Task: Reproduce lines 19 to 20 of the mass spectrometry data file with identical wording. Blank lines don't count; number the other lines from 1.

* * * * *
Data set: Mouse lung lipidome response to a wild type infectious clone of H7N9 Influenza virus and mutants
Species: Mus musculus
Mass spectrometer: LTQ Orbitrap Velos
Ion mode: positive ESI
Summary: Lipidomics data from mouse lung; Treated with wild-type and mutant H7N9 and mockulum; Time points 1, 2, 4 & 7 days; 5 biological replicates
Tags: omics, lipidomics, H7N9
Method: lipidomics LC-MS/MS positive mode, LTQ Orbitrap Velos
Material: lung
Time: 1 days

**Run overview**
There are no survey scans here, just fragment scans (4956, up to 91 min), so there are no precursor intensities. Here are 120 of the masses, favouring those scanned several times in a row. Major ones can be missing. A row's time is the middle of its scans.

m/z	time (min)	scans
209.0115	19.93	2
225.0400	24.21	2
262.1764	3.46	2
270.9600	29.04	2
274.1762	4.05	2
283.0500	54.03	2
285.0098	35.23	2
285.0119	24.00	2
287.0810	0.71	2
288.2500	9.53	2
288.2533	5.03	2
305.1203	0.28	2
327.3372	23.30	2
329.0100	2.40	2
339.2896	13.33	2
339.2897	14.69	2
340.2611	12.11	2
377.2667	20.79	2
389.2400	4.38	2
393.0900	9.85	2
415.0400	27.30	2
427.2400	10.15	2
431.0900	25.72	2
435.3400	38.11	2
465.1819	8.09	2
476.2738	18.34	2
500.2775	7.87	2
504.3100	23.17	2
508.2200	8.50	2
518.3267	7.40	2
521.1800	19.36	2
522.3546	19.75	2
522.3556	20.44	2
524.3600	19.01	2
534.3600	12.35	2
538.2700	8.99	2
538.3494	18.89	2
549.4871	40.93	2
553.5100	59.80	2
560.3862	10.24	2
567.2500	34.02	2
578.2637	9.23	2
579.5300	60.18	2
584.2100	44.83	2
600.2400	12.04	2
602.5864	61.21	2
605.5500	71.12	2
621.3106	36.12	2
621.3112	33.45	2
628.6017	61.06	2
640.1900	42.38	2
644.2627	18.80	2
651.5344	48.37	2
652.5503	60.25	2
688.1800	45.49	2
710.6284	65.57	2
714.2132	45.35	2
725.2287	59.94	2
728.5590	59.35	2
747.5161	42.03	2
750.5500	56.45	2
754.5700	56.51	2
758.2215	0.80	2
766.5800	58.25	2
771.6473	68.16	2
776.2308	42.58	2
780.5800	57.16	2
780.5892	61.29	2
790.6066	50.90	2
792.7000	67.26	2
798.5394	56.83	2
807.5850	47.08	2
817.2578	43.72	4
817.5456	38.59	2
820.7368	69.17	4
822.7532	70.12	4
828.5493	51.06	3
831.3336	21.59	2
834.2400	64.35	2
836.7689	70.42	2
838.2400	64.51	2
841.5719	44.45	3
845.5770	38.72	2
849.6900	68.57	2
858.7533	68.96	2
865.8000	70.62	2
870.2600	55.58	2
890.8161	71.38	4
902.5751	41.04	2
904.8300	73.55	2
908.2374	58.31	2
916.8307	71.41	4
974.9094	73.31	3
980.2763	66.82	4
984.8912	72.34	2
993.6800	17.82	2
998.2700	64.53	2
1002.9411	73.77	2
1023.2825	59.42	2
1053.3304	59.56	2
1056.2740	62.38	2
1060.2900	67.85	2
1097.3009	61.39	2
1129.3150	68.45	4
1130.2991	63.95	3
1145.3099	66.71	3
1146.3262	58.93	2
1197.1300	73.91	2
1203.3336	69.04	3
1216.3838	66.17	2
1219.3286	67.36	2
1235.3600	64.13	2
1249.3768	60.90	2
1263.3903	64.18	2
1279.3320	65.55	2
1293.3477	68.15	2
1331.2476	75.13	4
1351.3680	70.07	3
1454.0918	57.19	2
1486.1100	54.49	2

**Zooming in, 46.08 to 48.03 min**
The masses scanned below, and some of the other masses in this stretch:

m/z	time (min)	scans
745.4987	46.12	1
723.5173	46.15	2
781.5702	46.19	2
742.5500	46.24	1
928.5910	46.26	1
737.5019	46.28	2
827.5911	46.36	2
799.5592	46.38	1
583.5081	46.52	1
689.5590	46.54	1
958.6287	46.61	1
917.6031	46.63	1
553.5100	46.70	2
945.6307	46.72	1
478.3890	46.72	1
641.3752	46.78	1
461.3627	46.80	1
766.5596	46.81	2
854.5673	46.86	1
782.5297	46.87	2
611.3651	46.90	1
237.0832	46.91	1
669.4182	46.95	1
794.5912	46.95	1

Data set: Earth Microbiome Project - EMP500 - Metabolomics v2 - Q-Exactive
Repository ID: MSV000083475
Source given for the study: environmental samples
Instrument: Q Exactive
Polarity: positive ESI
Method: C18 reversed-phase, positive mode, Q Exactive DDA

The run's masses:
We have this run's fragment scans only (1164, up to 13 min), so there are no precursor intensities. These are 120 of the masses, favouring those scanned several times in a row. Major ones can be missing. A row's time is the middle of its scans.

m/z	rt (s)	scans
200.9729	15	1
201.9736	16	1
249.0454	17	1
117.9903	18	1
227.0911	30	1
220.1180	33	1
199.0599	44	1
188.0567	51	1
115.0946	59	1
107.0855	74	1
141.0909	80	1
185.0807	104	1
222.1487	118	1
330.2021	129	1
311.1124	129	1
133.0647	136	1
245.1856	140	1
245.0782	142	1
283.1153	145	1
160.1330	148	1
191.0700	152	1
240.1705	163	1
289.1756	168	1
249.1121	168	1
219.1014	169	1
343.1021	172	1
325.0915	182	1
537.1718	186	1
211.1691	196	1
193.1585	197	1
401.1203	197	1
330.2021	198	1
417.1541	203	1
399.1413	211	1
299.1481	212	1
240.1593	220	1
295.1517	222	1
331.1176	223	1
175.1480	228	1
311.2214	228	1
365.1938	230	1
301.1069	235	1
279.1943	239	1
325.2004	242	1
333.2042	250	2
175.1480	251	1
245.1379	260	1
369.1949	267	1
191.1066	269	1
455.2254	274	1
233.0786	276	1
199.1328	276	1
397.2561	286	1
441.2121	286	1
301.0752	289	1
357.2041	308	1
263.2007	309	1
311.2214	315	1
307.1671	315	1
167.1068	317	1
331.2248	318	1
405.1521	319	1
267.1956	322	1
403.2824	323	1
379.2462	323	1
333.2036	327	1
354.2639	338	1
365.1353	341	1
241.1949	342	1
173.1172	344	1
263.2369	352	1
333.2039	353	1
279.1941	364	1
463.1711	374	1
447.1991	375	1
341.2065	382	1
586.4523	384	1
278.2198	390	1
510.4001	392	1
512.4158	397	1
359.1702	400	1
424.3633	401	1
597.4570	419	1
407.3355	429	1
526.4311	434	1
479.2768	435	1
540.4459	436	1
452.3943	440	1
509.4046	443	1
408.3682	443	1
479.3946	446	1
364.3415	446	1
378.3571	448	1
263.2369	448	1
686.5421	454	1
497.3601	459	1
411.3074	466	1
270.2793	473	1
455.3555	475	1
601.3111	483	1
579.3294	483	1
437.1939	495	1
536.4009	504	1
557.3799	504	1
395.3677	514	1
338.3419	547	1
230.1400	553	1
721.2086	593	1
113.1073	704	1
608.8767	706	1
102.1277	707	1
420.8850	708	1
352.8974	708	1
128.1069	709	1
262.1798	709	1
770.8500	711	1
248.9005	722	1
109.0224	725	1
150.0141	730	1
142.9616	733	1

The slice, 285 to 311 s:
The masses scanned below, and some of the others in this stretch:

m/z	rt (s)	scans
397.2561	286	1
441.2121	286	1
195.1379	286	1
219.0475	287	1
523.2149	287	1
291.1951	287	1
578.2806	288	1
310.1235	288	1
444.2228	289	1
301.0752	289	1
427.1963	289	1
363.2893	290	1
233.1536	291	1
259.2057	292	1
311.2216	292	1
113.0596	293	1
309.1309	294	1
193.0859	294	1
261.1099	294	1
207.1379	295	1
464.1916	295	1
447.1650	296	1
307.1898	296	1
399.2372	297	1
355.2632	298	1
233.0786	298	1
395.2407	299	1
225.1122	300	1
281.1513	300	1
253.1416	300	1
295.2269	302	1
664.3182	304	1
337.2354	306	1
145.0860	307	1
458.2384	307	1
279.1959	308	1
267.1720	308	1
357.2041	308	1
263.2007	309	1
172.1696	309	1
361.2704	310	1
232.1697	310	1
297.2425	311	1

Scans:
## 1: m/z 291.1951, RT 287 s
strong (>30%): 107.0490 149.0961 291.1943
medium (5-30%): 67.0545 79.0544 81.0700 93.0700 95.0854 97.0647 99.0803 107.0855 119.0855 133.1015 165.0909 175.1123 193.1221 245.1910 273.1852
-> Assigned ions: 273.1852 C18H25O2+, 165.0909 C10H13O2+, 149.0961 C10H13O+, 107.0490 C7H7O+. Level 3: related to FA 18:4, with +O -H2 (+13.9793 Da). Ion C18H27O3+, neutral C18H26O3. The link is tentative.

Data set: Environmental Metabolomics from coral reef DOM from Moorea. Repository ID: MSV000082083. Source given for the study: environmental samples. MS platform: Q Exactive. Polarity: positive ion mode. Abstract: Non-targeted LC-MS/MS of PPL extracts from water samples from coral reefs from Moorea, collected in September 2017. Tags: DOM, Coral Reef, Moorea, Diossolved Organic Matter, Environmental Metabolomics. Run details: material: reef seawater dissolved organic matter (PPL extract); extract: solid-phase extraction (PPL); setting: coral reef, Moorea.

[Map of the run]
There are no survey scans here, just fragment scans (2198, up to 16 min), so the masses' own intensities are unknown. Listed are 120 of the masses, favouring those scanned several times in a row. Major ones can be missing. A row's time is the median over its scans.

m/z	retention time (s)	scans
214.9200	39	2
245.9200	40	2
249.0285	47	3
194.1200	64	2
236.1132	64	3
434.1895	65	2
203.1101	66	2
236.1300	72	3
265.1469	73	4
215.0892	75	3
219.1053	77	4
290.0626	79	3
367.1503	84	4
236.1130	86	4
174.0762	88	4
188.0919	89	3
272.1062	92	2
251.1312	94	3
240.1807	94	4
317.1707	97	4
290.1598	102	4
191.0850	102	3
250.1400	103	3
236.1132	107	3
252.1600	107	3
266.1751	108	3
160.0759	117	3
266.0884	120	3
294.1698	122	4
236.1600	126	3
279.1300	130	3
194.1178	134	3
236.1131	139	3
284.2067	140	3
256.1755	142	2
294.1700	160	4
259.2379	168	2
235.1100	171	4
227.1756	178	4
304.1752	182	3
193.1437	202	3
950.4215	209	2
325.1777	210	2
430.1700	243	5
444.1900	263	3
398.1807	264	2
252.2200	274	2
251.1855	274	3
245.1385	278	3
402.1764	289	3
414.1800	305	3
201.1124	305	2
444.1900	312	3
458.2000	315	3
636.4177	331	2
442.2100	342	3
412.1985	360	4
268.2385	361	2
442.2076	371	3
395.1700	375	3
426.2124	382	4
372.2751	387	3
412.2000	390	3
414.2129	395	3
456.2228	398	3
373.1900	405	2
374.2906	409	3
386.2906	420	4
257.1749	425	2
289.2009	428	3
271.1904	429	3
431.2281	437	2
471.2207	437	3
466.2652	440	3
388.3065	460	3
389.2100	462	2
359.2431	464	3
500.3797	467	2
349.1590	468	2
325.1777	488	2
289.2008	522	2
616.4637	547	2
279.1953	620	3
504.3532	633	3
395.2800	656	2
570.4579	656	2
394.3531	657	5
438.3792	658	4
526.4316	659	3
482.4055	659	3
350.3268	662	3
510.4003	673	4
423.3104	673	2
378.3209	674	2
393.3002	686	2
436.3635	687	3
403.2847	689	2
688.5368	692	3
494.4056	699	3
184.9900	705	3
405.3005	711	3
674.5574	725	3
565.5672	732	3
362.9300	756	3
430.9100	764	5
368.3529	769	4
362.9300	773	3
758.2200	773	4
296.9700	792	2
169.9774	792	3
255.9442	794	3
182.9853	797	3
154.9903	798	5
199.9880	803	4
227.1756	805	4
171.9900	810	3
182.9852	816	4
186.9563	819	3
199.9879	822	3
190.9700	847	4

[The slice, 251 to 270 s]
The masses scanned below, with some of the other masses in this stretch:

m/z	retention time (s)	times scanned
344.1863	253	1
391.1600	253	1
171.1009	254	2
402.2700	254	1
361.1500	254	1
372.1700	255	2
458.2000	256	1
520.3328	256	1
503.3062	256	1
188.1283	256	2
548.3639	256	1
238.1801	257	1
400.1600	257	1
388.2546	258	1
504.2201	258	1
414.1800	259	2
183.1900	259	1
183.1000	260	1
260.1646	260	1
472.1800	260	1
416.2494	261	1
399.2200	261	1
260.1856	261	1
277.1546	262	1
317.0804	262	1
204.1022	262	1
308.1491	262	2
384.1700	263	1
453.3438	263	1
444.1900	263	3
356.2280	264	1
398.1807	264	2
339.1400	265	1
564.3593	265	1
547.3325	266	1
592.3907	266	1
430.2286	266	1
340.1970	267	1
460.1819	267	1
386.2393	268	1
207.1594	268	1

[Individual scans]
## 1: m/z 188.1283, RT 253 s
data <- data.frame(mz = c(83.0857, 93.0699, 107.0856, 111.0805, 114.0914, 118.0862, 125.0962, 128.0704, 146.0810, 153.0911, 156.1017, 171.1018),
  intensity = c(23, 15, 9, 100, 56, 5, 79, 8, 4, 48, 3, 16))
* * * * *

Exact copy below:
285.0098	35.23	2
285.0119	24.00	2